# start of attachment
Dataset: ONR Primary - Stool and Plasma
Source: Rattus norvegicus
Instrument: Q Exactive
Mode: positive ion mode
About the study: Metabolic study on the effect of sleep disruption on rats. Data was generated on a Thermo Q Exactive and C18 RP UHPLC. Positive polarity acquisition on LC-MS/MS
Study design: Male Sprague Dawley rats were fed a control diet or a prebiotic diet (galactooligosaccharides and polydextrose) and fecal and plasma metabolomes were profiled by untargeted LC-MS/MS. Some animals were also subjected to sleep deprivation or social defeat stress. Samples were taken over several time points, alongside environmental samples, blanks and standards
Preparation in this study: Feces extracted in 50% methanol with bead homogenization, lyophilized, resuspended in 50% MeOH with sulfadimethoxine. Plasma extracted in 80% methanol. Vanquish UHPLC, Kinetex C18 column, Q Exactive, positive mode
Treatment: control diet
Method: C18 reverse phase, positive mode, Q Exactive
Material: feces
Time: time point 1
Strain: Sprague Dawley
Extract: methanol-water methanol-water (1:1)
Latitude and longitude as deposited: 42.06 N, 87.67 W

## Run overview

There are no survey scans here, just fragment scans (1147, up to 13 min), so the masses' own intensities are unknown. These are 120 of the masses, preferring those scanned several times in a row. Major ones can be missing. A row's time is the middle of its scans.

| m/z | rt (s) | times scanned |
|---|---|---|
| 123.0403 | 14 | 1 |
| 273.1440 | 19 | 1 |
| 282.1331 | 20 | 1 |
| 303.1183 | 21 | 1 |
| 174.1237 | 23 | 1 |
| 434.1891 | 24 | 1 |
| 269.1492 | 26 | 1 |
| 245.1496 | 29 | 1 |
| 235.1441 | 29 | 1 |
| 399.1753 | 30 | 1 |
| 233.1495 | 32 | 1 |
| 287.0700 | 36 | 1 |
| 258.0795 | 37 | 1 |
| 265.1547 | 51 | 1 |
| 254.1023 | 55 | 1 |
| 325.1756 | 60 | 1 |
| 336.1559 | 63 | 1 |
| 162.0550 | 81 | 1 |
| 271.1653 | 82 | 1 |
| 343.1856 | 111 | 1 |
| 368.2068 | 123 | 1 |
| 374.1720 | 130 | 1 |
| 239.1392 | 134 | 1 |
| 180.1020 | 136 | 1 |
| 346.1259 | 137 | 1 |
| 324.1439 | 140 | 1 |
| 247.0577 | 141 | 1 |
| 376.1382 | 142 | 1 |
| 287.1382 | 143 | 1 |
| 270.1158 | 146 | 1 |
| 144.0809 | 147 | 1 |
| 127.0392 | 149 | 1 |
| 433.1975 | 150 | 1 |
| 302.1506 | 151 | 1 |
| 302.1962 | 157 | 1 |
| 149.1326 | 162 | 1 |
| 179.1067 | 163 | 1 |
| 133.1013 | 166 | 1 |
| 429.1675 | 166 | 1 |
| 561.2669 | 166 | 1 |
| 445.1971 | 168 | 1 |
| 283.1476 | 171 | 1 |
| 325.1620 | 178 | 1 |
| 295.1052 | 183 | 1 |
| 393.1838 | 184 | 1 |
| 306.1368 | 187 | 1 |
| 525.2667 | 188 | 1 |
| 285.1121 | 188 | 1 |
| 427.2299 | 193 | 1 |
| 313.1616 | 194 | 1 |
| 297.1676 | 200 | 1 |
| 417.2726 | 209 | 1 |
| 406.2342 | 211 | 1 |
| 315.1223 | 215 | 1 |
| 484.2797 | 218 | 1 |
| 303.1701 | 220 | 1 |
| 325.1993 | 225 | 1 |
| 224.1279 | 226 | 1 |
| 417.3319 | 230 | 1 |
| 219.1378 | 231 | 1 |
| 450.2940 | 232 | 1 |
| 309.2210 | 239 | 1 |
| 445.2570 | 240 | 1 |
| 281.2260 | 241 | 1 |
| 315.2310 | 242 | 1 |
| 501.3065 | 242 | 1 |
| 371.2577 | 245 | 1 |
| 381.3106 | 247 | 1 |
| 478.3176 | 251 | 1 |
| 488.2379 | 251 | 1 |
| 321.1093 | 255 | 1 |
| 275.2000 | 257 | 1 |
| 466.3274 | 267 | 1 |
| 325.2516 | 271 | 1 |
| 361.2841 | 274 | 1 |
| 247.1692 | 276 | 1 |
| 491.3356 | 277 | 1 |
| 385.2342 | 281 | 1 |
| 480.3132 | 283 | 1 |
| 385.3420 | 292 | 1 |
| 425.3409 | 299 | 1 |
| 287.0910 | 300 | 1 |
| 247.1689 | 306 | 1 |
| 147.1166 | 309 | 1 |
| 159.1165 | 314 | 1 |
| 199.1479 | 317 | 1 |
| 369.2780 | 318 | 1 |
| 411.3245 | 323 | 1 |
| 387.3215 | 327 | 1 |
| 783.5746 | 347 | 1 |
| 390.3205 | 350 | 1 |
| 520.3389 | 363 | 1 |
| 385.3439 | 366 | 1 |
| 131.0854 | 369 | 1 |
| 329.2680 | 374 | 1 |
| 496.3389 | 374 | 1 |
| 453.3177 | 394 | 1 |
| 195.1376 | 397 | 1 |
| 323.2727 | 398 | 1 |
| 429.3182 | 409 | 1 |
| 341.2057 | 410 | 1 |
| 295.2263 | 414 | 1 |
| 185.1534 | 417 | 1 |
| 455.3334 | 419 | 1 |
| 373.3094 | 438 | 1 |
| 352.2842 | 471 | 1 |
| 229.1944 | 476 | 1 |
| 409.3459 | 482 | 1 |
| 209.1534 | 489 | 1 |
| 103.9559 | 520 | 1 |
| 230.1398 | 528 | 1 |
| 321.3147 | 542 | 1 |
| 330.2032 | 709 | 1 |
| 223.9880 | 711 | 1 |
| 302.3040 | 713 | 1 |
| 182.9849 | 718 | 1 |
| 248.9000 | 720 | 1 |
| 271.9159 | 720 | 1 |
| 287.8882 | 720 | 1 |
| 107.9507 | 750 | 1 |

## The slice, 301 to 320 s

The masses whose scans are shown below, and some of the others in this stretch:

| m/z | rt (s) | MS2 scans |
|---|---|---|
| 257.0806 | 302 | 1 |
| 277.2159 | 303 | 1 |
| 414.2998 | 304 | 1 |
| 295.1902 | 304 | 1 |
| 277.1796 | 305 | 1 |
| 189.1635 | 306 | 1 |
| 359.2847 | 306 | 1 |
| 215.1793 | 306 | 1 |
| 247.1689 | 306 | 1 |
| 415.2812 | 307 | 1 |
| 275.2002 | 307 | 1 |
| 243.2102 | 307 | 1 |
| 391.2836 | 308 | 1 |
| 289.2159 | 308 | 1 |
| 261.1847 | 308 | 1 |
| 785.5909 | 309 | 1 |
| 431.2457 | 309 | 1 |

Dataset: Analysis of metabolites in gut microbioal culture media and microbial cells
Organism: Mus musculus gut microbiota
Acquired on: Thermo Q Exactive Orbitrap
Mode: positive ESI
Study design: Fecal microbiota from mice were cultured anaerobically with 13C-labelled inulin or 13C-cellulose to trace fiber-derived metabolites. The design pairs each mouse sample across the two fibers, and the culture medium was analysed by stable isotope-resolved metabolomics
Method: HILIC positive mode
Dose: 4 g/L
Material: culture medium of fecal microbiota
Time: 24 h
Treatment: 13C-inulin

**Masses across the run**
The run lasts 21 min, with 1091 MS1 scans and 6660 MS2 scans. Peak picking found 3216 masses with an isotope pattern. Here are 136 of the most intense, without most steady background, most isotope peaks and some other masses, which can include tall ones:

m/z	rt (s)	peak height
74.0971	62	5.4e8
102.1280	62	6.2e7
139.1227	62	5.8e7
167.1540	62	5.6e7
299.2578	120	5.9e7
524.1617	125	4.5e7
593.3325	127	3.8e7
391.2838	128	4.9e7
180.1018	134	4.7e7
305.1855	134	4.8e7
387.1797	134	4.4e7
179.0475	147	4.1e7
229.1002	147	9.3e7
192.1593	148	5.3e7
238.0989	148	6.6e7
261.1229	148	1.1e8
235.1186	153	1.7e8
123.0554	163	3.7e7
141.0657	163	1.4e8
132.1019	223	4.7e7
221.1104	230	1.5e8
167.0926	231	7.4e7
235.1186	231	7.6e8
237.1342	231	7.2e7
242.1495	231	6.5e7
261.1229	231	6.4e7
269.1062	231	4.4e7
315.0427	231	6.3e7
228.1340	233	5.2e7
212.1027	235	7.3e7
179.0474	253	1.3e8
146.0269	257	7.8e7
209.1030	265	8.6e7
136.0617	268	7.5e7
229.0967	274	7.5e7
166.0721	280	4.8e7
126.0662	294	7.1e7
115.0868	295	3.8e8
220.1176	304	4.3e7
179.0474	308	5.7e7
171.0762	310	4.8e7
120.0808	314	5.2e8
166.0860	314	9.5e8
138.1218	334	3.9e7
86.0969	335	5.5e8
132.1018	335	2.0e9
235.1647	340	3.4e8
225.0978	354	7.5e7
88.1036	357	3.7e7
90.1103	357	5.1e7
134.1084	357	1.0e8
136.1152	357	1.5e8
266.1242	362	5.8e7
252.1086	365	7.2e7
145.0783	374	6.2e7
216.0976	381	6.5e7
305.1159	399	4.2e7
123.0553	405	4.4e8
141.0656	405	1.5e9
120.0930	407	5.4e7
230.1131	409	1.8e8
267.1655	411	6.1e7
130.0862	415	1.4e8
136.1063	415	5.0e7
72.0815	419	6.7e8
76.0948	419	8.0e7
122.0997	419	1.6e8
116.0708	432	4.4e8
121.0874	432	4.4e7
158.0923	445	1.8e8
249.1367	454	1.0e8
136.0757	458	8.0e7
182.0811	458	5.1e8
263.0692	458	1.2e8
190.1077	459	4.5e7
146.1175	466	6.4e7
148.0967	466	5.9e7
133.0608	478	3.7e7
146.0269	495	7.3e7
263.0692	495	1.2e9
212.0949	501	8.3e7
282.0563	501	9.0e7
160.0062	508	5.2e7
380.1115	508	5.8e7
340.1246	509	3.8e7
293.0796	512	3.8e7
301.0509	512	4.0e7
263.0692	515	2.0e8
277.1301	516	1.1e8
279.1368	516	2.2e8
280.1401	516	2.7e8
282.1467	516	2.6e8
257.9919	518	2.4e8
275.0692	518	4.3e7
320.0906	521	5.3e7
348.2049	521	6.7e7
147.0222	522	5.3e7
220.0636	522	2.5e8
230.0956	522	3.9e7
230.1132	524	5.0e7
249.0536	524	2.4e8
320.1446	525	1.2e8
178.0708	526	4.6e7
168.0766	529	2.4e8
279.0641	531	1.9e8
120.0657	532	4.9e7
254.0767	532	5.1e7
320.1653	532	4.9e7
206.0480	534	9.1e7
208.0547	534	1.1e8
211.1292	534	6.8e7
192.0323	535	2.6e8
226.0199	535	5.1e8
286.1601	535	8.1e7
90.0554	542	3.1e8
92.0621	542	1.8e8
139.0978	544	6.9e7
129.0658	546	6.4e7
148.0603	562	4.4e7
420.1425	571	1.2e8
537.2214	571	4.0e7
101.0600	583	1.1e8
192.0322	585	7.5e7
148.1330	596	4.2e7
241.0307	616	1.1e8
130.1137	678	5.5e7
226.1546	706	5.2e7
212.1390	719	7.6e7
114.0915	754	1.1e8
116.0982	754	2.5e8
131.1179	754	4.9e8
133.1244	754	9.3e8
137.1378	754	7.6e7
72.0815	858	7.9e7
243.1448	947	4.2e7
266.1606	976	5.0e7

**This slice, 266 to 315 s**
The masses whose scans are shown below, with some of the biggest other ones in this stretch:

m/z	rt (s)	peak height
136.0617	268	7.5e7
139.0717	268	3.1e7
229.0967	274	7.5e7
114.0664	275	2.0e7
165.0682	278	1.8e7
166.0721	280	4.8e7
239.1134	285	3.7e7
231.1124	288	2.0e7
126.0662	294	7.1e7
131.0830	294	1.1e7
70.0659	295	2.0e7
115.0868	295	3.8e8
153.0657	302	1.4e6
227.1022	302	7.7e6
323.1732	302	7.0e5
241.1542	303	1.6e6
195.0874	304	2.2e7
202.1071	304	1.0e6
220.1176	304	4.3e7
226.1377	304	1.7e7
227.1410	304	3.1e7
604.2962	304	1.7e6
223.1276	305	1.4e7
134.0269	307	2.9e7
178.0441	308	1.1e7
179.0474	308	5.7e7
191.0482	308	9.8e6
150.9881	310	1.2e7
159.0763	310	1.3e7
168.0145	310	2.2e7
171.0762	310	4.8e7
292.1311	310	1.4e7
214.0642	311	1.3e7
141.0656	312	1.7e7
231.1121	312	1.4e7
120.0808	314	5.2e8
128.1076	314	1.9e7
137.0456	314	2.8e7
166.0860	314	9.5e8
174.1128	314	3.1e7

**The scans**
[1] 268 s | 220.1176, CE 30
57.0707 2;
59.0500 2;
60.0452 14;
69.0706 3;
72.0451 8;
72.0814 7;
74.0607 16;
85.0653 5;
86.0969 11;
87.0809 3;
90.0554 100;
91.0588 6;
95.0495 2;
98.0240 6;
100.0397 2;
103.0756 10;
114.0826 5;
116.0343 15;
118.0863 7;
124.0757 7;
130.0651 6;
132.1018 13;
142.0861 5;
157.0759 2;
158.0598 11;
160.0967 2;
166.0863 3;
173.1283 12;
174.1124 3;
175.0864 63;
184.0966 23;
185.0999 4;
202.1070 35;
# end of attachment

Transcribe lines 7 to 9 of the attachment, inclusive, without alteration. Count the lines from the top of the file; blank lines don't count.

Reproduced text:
Preparation in this study: Feces extracted in 50% methanol with bead homogenization, lyophilized, resuspended in 50% MeOH with sulfadimethoxine. Plasma extracted in 80% methanol. Vanquish UHPLC, Kinetex C18 column, Q Exactive, positive mode
Treatment: control diet
Method: C18 reverse phase, positive mode, Q Exactive